5 Things to Know About Meningococcal Disease

Pippa B. Wysong

November 11, 2020

Neisseria meningitidis (meningococcus) is a leading cause of bacterial meningitis and septicemia, with about 1.2 million cases of infection and 135,000 deaths globally each year. Because death can rapidly follow infection, cases should be considered a medical emergency.

Here are five things to know about meningococcal disease.

1. One in ten patients will die, even with treatment, so early diagnosis and treatment are critical.

The incidence of meningococcal disease in the United States is low, but because of its high mortality rate, early diagnosis and treatment are critical.

Even with antibiotic treatment, 1 in 10 people who get meningococcal disease will die from the infection, according to Richard Benson, a spokesperson at the Centers for Disease Control and Prevention (CDC). "Up to one in five patients who recover will have long-term disabilities, such as loss of limb(s), deafness, nervous system problems, or brain damage," he added.

In addition, some patients may be antibiotic resistant. The CDC recently reported detecting penicillin-resistant isolates in 33 cases, including eleven cases resistant to ciprofloxacin.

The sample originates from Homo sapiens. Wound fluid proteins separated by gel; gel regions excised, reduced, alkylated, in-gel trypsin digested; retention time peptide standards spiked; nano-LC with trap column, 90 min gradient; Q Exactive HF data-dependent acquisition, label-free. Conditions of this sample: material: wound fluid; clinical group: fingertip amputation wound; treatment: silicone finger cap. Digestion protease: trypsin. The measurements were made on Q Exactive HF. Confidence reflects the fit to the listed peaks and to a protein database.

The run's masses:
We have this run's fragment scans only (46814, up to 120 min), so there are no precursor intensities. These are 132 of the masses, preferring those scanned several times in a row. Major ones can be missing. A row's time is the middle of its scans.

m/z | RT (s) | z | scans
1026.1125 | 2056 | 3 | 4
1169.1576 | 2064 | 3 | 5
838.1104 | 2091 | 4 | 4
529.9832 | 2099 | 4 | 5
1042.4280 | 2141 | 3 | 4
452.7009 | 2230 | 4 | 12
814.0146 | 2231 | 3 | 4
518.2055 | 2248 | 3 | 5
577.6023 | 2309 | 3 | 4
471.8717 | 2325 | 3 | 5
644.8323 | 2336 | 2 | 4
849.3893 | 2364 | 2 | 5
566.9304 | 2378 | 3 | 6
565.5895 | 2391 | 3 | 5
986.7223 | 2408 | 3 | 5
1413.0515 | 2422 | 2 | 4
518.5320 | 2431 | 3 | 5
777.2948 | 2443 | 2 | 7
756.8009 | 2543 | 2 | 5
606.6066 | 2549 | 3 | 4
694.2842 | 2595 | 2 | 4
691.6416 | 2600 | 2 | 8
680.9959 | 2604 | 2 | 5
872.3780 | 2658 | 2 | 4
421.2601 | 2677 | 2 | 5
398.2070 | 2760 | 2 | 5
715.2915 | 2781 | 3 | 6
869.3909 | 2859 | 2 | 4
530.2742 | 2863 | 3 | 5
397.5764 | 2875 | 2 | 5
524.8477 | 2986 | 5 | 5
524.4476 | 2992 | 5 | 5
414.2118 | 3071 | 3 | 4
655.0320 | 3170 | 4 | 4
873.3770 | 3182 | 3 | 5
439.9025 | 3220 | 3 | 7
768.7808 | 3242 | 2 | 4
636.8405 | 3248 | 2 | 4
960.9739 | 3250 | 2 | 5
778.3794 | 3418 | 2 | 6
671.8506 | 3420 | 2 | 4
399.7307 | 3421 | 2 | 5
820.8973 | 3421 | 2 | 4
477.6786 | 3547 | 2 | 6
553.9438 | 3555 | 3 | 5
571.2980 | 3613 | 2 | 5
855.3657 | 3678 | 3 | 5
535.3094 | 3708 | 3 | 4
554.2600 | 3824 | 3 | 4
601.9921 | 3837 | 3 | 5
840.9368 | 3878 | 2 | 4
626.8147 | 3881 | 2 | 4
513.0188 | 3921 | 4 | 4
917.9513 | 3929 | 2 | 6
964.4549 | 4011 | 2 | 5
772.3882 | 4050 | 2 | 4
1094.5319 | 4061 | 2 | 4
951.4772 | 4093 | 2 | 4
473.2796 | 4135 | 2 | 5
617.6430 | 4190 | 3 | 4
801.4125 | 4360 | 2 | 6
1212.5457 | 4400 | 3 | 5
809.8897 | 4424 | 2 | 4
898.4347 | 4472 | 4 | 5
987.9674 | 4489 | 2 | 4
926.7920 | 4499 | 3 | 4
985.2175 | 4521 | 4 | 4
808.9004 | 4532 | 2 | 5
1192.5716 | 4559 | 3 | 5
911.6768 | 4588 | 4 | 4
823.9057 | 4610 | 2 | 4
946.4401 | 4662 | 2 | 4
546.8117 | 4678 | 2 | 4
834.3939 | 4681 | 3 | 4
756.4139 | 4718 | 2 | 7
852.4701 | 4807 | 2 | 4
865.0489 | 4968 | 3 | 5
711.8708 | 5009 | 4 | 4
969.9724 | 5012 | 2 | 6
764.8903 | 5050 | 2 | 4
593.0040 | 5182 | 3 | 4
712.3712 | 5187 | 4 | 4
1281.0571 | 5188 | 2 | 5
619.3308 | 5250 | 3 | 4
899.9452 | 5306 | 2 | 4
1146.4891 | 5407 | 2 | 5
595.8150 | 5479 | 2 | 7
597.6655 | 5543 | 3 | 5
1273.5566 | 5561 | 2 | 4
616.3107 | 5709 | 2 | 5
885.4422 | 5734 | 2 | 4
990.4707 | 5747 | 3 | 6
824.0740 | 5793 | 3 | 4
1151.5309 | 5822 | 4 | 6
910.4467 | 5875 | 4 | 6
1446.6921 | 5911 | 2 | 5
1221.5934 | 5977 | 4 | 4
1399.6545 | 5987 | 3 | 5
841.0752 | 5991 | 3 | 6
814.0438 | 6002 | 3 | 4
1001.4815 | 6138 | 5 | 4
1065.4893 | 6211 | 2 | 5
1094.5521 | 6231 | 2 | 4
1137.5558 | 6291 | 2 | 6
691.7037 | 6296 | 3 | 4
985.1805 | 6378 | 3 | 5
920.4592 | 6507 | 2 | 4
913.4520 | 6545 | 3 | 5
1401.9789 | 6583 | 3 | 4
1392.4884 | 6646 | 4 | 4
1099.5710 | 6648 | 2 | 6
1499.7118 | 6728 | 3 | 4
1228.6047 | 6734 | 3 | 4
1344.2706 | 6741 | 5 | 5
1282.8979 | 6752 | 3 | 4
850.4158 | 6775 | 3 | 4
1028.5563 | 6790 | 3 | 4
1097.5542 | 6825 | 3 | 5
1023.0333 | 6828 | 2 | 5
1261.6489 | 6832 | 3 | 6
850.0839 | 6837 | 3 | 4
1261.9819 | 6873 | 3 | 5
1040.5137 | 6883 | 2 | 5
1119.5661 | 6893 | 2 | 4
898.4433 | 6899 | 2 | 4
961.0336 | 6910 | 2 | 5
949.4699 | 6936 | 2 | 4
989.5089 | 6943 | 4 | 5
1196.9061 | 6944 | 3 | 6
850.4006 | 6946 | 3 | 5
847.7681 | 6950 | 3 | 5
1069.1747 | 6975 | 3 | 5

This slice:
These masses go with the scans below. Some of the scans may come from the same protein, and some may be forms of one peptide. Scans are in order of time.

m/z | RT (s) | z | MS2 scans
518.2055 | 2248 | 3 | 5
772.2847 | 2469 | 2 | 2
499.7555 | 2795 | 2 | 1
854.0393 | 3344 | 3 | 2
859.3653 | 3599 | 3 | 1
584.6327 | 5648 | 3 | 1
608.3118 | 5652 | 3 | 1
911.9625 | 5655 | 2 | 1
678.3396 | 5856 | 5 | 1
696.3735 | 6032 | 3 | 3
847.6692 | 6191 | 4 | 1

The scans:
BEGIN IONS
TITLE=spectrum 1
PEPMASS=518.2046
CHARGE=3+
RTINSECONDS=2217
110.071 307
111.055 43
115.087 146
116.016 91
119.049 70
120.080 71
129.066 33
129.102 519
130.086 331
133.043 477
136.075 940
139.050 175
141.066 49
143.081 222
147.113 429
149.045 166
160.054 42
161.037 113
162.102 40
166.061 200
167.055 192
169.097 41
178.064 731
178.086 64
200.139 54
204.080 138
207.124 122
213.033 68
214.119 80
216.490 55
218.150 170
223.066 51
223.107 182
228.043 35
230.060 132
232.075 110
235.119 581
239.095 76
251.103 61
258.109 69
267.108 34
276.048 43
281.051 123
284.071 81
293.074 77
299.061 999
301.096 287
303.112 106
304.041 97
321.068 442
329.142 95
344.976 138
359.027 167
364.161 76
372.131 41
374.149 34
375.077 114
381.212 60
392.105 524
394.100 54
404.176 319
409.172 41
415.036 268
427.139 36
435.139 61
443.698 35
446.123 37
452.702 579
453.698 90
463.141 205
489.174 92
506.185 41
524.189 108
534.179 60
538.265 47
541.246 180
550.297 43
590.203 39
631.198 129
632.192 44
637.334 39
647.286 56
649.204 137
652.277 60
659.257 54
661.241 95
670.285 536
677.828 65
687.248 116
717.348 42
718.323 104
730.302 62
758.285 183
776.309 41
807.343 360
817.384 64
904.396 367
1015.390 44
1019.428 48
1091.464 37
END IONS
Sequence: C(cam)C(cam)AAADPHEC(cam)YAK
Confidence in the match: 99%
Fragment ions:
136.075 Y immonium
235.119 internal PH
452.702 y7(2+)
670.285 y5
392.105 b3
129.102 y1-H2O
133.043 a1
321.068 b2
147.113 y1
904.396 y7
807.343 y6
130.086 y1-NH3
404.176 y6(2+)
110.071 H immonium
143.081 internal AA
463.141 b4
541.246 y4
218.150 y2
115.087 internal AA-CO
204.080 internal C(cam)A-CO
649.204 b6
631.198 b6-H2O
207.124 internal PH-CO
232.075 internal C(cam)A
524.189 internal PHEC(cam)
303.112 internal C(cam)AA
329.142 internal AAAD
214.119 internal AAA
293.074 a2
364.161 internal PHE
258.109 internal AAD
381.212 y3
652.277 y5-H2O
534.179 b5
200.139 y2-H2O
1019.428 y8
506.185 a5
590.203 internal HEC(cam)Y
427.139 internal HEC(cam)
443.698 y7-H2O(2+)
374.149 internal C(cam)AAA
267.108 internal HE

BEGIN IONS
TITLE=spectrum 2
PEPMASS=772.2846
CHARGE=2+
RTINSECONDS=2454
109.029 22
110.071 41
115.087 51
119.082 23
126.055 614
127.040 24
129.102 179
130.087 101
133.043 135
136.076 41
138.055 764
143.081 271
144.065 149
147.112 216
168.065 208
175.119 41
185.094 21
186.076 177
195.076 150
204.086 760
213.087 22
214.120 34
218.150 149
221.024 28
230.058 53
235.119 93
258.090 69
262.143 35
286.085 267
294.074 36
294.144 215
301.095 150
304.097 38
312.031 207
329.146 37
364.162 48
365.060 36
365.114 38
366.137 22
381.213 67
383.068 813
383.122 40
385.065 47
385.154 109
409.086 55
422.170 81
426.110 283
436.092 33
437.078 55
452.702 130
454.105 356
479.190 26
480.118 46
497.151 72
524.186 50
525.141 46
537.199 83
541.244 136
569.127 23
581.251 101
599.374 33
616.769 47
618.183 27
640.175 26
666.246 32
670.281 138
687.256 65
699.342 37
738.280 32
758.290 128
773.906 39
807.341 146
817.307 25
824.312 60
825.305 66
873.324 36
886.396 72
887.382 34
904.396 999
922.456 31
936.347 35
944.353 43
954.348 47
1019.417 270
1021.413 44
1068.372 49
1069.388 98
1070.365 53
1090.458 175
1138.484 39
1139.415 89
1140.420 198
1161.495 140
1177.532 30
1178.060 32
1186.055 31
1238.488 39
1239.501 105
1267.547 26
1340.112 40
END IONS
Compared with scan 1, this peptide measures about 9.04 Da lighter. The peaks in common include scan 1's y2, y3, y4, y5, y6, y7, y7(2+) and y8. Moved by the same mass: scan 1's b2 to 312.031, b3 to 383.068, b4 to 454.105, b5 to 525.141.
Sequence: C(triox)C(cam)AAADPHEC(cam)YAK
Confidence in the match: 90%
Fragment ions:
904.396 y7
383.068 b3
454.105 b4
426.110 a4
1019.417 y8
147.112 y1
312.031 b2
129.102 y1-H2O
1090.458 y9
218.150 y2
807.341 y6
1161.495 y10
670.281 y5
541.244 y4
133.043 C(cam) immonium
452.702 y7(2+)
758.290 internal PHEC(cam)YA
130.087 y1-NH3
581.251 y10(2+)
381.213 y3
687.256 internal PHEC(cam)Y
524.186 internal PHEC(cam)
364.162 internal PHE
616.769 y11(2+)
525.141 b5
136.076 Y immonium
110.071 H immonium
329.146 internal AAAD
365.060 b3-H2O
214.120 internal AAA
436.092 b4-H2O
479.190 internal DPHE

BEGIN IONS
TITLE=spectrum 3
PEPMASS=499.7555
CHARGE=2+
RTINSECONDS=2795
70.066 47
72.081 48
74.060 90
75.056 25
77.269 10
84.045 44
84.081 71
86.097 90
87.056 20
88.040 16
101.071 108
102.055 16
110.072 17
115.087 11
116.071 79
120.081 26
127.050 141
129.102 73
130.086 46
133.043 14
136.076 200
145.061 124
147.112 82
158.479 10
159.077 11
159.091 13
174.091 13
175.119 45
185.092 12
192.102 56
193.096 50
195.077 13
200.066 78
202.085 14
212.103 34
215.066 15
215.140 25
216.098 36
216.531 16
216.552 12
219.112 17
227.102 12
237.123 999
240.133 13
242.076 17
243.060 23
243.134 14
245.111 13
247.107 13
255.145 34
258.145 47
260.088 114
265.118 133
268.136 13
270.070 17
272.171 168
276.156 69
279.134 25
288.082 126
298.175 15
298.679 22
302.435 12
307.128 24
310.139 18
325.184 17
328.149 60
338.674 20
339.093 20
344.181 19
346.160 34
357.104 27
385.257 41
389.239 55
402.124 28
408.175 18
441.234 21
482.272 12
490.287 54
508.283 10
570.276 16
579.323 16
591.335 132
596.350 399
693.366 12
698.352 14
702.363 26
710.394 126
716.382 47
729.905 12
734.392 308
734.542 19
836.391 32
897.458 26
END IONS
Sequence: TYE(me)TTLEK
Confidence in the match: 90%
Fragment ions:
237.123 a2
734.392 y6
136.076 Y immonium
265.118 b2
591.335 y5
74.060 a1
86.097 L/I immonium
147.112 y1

According to the CDC's Yellow Book, about 40% of patients present with meningococcal sepsis (meningococcemia), which often involves hypotension, acute adrenal hemorrhage, and multiorgan failure. In infants and children younger than 2 years, the case-fatality rate is 10% to 20%, even with antibiotic treatment.

Signs and symptoms of meningococcal meningitis are similar to those of other causes of bacterial meningitis, making identification of the infecting organism key.

2. Certain groups are at higher risk for meningococcal disease.

Meningococcal disease is seasonal, with cases increasing in January, February, and March. Although people of any age can become infected, CDC surveillance data indicate that the incidence is highest in children younger than 1 year. A second peak occurs during adolescence. Risk factors include a previous recent viral infection, household crowding, and smoking. According to guidelines from the Advisory Committee on Immunization Practices, the following factors are associated with increased risk:

  • Persistent complement component deficiencies. Those with genetic deficiencies in the complement pathway (such as C3, C5–C9, properdin, factor D, or factor H) have up to a 10,000-fold increased risk.

  • Use of complement inhibitors. Use of eculizumab is associated with about a 2000-fold increased incidence of meningococcal disease. The risk remains even after vaccination.

  • Anatomic or functional asplenia, including sickle-cell disease.

  • HIV infection. Those with HIV infection or AIDS have an 11-fold to 24-fold increased risk for meningococcal disease.

  • High level of exposure. Microbiologists who are routinely exposed to N meningitidis isolates and travelers to countries where meningococcal disease is hyperendemic or epidemic are at greater risk.